We shall not cease from exploration
And the end of all our exploring
Will be to arrive where we started
And know the place for the first time
~ T.S. Eliot, Little Gidding, The Four Quartets
Last week was finals week, and this morning will bring a blissful calm to campus as students take a break before the final push onward through spring term and the completion of another academic year. All last week tent kiosks popped up along Monroe street with banners announcing text book buy-backs. When I see these kiosks I ponder much longer we will have printed texts, which as a book lover is hard for me think about. Books to me are like friends, and I like to have them with me to visit when I need to, but I also remember my own college days when I eagerly piled my no-longer-needed texts on the table and walked away with some much needed money to help me get through the next term.
As far as I can tell, I have only one book remaining from all those I bought and sold over the my undergraduate years, and that is a comprehensive text on personality theories. This one book gave me the foundational training in all the great theories of human development, and introduced me to the wide variety of ways we can understand, predict, and guide human behavior. Over the years I have returned to this text many times to double check my understanding of a theory, and to work through how our more modern ways of describing youth development are grounded in these classical understandings.
The above quote from T.S. Eliot is inscribed in a lovely framed calligraphy created by a former graduate student when I directed an interdisciplinary studies program at a small university years ago. This beautiful gift of calligraphy and insight has hung on my office wall since it was given to me, and serves as a reminder that things always change. We are never static, and nothing is permanent. At the same time, all manner of things come around again and seem familiar, even if slightly different, or more evolved if you will. So it is that I found myself this weekend with a fresh stack of new books to read, books focused on the ever deepening understanding of child and youth development. Each of these books shares new important information about the sciences behind learning and development, information that will guide the way we think about and approach our work in the coming years. As I eagerly dug into the first of these – a book entitled The Self-Driven Child: the Science and Sense of Giving Your Kids More Control Over their Lives, I was struck again by how far we have come in the area of brain development, and how little we knew all those years ago when I was studying personality theory. And yet – the new is very much built on the old.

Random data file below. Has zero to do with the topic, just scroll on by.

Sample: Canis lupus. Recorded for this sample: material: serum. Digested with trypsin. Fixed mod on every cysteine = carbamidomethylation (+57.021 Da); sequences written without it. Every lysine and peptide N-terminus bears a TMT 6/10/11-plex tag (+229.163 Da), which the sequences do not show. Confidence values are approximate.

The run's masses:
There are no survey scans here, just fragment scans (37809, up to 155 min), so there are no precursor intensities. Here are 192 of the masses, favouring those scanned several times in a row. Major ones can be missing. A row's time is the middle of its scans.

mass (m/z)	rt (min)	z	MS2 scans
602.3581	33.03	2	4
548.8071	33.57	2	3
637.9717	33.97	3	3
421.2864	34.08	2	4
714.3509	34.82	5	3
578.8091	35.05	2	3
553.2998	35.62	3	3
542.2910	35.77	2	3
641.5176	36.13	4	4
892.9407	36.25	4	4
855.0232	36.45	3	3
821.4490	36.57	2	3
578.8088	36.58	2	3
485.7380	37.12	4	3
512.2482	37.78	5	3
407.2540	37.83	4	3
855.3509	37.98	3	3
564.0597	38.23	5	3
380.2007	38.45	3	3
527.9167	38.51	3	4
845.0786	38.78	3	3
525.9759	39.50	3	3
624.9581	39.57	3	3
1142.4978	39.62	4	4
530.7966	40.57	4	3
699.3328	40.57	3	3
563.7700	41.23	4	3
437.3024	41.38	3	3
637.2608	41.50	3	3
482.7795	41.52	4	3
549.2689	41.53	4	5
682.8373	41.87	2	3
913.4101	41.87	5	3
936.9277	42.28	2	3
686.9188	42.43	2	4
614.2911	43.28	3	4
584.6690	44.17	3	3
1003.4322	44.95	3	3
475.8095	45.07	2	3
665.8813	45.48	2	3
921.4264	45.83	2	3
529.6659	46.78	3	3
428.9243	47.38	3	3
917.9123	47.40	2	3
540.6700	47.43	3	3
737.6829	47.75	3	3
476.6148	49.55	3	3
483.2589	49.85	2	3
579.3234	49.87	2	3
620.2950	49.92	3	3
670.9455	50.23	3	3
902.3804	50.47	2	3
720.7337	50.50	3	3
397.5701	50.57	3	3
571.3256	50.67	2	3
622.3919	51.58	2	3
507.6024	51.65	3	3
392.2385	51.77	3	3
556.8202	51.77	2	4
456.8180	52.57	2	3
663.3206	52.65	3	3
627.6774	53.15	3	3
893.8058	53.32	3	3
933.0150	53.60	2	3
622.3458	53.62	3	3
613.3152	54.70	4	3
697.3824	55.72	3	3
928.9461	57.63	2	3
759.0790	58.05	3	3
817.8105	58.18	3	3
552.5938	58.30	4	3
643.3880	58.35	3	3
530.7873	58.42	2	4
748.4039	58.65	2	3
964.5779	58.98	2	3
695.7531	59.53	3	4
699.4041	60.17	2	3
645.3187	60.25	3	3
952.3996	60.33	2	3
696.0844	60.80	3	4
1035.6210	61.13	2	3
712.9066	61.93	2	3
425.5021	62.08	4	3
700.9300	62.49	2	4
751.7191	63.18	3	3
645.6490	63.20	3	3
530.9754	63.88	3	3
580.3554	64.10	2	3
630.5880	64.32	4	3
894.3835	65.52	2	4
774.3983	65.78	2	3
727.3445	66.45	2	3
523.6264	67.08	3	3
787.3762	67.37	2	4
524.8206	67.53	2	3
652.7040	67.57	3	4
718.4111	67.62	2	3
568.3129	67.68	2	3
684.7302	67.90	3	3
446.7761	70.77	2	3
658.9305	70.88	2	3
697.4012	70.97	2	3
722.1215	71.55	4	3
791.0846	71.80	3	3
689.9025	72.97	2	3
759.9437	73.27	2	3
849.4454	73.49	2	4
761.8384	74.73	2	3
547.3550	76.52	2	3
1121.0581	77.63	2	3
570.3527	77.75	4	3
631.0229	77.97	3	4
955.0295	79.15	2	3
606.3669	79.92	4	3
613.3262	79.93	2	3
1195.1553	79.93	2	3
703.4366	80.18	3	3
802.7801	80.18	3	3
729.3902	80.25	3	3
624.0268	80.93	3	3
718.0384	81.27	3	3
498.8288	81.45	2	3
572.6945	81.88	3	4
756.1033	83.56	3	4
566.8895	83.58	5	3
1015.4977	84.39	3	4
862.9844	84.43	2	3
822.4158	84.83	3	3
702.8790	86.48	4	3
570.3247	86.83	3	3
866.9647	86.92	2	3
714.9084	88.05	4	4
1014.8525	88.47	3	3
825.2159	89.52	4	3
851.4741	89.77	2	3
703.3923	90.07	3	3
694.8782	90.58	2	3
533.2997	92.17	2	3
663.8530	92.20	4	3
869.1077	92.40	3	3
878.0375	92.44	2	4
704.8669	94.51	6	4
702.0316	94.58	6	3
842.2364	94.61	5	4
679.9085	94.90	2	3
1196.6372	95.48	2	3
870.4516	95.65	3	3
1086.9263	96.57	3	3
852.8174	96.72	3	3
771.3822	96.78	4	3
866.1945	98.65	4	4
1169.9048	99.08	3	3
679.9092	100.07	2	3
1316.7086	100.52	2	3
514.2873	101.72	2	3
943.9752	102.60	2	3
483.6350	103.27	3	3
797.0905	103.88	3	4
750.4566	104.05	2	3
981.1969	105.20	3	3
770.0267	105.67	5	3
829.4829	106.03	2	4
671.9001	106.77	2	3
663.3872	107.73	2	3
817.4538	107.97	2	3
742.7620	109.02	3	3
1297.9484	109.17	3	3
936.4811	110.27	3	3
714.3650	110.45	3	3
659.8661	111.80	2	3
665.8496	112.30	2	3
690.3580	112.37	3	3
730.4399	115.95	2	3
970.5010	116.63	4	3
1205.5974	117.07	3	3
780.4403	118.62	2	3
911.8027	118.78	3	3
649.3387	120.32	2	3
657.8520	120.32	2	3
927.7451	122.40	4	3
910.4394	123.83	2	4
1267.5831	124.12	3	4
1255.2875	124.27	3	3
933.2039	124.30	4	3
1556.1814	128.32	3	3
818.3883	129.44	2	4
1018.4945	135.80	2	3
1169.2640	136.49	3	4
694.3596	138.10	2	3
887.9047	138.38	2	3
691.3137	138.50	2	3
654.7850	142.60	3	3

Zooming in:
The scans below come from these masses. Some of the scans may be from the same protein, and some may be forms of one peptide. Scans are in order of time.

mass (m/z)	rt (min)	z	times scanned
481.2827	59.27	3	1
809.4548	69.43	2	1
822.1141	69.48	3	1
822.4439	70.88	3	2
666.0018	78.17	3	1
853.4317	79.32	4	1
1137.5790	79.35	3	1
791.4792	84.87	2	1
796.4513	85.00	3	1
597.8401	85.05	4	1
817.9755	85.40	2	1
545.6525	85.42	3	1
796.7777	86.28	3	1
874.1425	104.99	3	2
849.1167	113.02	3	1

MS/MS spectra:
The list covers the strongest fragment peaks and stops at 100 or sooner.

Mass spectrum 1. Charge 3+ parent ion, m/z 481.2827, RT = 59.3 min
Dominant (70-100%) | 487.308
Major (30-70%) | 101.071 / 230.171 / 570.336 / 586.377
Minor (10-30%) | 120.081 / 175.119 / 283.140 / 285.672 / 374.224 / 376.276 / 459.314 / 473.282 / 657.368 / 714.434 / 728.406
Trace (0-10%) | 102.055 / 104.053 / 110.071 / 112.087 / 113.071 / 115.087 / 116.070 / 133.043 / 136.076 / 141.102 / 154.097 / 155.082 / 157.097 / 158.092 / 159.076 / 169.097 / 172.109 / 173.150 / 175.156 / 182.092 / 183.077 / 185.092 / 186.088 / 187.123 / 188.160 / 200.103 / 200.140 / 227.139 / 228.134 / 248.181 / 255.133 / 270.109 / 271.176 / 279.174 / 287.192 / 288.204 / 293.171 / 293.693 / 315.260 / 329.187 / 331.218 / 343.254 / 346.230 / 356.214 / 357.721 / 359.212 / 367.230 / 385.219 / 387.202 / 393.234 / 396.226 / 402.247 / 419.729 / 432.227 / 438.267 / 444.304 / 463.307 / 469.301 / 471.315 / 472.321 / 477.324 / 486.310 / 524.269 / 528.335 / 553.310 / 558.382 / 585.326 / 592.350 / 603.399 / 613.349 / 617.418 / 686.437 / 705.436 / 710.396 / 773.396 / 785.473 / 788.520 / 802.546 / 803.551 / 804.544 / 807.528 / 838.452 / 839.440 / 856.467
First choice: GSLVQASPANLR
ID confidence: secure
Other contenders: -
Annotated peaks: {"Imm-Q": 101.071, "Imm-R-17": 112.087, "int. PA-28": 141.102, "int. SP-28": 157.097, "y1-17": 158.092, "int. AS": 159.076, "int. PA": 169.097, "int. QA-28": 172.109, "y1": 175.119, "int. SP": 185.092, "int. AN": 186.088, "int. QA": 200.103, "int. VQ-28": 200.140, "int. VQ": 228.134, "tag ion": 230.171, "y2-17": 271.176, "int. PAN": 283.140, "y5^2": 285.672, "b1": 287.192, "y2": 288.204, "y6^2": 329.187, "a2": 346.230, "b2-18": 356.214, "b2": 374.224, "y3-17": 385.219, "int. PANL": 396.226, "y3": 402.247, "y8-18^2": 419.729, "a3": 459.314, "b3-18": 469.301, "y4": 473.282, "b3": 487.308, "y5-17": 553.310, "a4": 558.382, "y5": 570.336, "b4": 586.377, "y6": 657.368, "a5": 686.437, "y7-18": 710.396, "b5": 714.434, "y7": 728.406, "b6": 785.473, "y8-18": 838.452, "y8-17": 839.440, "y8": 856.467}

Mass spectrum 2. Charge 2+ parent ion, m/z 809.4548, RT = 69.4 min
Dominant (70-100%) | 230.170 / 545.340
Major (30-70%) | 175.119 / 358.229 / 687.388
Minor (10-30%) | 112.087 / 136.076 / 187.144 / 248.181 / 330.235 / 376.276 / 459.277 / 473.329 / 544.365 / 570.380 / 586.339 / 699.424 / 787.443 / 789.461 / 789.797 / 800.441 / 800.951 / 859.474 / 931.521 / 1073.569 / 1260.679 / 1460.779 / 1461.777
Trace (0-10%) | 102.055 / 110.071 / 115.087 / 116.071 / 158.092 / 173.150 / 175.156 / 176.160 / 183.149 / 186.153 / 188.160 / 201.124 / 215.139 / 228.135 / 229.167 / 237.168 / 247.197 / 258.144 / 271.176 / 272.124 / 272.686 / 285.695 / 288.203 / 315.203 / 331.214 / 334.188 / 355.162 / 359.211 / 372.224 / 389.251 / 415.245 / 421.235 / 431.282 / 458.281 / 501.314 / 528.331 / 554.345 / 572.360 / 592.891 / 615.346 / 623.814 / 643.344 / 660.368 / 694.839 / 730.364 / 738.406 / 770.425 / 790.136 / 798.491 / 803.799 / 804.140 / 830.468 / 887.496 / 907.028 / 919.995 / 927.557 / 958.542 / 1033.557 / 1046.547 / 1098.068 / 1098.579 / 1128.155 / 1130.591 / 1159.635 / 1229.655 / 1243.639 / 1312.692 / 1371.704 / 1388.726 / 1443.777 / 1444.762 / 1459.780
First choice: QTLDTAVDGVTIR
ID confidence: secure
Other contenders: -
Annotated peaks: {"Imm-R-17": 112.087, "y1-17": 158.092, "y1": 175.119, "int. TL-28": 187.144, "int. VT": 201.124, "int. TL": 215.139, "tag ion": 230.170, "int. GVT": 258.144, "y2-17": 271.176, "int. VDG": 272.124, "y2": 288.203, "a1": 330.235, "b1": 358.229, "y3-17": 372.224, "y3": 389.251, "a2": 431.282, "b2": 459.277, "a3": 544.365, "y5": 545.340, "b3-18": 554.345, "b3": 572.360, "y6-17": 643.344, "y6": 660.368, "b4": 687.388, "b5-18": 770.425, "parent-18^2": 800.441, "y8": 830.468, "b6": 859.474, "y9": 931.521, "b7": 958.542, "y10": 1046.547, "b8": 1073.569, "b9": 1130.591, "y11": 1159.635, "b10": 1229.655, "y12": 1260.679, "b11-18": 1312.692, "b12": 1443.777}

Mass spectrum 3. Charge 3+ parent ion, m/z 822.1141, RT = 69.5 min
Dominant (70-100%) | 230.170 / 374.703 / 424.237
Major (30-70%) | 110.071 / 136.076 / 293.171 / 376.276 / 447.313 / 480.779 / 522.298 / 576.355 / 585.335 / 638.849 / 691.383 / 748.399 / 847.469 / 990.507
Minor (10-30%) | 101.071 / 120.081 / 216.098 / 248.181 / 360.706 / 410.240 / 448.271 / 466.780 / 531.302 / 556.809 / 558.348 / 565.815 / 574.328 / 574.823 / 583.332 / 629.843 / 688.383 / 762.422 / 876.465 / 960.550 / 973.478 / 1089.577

I am currently preparing a series of conference sessions based on the sciences of learning and development – eight particular strands of contemporary research that will guide our thinking, study and practice of youth development in the years to come. In the coming days I will present each of these sciences and begin to explore what they mean for our work in helping youth thrive. As we set off on this exploration together, let’s ponder how the new information is built on what we already know and the great work that we do together. Then, let’s rise to meet the challenge of seeing the old through fresh eyes, a view that will enhance and strengthen our ability to practice good youth development in an increasingly complex and ever-changing landscape.